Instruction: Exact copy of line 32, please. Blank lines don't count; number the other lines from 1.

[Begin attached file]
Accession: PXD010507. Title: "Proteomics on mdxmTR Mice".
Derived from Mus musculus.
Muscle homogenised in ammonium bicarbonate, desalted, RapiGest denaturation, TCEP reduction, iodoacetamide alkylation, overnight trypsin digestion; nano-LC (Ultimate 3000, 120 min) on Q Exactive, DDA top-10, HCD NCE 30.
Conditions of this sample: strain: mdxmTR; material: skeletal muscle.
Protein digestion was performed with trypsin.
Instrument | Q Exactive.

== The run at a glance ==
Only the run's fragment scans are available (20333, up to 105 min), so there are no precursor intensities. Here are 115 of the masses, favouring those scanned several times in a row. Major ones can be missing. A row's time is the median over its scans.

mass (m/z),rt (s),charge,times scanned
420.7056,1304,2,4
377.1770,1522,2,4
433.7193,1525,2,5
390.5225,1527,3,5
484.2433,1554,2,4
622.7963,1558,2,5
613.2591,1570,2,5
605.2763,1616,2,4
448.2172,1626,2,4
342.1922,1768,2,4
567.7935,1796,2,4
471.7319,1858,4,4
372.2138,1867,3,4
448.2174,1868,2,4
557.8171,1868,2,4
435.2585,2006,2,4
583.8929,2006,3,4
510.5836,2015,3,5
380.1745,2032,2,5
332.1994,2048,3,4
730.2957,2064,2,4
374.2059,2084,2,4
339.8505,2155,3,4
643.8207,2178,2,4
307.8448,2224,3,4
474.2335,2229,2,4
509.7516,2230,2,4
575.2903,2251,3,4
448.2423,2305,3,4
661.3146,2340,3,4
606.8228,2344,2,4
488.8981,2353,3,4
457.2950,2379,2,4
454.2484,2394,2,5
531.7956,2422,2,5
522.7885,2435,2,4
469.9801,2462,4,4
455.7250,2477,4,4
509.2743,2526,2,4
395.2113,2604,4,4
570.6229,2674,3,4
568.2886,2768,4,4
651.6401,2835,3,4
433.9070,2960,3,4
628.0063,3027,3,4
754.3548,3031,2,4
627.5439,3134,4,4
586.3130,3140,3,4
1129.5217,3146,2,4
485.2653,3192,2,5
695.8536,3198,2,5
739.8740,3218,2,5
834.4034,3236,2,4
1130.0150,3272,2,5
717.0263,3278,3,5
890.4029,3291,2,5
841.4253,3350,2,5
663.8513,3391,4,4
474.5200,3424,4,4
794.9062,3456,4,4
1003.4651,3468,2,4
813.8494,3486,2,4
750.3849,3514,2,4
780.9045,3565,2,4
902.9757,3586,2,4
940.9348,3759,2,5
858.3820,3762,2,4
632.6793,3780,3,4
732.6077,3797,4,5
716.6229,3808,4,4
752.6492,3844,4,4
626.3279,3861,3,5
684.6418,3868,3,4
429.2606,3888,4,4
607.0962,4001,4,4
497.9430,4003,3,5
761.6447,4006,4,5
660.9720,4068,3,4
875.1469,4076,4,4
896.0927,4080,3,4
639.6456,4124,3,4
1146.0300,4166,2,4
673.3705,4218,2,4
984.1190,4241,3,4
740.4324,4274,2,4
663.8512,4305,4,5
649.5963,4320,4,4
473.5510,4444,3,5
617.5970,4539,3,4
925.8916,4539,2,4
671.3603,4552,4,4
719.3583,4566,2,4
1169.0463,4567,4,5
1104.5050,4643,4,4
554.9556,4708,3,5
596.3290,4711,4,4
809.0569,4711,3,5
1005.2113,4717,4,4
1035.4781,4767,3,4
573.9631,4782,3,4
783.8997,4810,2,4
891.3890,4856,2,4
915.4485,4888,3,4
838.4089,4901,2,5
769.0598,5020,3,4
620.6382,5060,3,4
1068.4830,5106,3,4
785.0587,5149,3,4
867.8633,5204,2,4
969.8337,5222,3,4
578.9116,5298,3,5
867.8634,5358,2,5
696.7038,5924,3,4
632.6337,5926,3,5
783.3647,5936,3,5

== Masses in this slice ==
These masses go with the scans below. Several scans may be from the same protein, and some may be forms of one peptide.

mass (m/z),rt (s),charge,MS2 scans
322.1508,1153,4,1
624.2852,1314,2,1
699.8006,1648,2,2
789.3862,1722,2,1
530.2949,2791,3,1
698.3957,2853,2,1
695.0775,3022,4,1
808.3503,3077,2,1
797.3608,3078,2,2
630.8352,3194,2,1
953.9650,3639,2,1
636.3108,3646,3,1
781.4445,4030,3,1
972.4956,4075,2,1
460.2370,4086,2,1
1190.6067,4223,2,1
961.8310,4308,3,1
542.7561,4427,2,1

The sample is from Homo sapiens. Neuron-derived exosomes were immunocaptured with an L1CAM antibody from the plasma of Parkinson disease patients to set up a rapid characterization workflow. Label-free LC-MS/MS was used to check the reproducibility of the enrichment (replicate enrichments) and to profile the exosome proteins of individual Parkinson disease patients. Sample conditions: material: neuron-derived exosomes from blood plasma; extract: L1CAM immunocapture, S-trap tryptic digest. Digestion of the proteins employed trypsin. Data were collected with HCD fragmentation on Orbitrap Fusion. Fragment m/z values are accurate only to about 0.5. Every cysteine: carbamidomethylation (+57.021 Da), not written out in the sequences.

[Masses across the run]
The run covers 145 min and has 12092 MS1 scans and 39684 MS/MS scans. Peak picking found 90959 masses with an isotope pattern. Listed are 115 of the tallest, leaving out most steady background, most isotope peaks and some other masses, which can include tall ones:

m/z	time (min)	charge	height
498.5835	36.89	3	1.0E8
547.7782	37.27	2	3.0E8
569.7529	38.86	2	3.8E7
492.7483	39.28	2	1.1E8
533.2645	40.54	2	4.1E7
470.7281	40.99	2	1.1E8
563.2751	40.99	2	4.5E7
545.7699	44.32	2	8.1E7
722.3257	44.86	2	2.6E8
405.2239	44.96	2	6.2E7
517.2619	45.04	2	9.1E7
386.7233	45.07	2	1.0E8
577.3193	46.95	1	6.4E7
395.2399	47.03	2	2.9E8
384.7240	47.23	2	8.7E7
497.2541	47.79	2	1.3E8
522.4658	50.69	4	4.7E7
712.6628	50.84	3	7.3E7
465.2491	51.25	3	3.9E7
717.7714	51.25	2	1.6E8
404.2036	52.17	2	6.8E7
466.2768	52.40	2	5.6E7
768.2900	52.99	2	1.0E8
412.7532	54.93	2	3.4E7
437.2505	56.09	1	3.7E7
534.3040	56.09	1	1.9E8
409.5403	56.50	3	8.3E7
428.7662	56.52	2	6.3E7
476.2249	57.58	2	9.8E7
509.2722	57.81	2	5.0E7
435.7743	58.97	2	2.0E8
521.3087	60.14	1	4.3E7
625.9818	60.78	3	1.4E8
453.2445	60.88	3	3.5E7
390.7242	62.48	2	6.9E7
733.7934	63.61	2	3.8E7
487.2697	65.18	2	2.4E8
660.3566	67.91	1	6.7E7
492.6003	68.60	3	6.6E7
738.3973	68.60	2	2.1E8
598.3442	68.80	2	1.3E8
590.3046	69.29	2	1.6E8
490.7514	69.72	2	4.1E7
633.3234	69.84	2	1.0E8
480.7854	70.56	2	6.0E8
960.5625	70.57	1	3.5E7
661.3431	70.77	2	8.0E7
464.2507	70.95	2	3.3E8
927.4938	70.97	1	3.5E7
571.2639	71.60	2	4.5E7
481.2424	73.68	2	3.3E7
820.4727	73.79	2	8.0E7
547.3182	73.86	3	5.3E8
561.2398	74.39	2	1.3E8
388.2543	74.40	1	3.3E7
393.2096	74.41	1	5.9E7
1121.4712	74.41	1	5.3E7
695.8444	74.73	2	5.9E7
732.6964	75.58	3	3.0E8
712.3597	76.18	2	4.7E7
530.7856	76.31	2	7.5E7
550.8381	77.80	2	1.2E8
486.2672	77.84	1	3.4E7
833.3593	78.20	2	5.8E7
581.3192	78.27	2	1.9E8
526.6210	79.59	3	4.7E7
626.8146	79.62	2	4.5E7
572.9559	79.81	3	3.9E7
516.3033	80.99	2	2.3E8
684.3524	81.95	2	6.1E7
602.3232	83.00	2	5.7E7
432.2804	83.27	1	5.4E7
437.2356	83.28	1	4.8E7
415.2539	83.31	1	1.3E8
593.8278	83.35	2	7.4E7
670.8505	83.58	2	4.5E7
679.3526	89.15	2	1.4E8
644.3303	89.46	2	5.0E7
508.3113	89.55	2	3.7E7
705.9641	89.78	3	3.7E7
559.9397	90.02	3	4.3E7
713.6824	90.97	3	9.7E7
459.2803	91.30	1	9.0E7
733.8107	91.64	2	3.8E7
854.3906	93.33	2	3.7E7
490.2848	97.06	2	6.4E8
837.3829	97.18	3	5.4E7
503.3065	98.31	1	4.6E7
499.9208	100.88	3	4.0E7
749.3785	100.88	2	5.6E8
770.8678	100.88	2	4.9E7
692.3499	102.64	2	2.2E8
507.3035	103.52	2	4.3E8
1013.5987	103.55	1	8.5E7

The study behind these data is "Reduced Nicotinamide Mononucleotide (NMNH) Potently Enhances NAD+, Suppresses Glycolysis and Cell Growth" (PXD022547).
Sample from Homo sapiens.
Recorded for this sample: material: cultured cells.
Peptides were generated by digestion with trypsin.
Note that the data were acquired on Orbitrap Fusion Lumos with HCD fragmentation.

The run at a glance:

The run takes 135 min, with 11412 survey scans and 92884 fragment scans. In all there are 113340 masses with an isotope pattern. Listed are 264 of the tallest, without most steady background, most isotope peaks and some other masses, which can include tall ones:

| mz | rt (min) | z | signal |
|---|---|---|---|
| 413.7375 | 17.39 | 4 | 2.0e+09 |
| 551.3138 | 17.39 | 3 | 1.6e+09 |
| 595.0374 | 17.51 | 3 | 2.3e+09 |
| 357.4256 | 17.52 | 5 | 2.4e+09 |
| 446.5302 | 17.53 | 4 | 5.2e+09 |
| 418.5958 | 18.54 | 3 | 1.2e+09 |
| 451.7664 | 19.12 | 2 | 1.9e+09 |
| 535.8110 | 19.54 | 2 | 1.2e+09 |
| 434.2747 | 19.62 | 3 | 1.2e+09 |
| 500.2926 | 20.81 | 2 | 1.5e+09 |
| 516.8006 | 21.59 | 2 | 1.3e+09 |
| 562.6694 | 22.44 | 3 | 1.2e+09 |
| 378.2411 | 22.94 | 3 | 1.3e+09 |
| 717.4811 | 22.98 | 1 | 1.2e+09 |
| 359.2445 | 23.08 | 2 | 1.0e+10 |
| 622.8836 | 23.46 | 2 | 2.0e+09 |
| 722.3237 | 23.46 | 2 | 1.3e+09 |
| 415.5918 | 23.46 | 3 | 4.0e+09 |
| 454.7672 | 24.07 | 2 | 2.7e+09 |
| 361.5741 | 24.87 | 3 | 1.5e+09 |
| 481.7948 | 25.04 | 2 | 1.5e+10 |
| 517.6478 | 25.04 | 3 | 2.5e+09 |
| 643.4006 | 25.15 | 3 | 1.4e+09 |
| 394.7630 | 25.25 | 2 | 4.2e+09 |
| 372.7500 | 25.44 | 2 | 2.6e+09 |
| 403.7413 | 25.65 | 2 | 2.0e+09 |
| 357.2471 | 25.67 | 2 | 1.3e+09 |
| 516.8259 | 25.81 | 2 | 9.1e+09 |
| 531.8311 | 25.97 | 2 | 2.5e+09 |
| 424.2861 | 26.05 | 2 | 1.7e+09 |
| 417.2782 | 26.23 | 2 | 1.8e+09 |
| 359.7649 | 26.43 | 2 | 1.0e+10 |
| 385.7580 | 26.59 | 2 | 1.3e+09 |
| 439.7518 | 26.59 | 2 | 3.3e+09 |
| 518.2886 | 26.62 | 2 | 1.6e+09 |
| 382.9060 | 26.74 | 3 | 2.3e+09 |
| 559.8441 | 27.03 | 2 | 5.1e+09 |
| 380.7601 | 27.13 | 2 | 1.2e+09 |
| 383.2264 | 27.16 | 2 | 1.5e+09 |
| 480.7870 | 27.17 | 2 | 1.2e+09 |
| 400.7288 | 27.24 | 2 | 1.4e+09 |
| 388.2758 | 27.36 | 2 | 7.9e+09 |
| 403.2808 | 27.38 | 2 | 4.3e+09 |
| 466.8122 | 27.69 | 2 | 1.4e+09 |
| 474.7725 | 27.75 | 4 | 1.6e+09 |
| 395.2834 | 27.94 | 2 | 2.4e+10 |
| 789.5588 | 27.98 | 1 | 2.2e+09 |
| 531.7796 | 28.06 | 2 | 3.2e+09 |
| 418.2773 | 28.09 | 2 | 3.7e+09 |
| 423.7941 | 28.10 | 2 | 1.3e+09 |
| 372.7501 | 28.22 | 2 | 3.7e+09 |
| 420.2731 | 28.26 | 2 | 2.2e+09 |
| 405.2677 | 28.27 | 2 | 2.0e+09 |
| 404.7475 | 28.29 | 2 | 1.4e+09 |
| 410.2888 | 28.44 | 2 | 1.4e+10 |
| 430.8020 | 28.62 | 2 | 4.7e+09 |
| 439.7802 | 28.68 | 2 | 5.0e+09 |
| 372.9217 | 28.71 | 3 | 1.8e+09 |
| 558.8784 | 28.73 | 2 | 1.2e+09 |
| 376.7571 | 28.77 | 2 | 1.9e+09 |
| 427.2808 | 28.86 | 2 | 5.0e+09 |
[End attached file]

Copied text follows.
339.8505,2155,3,4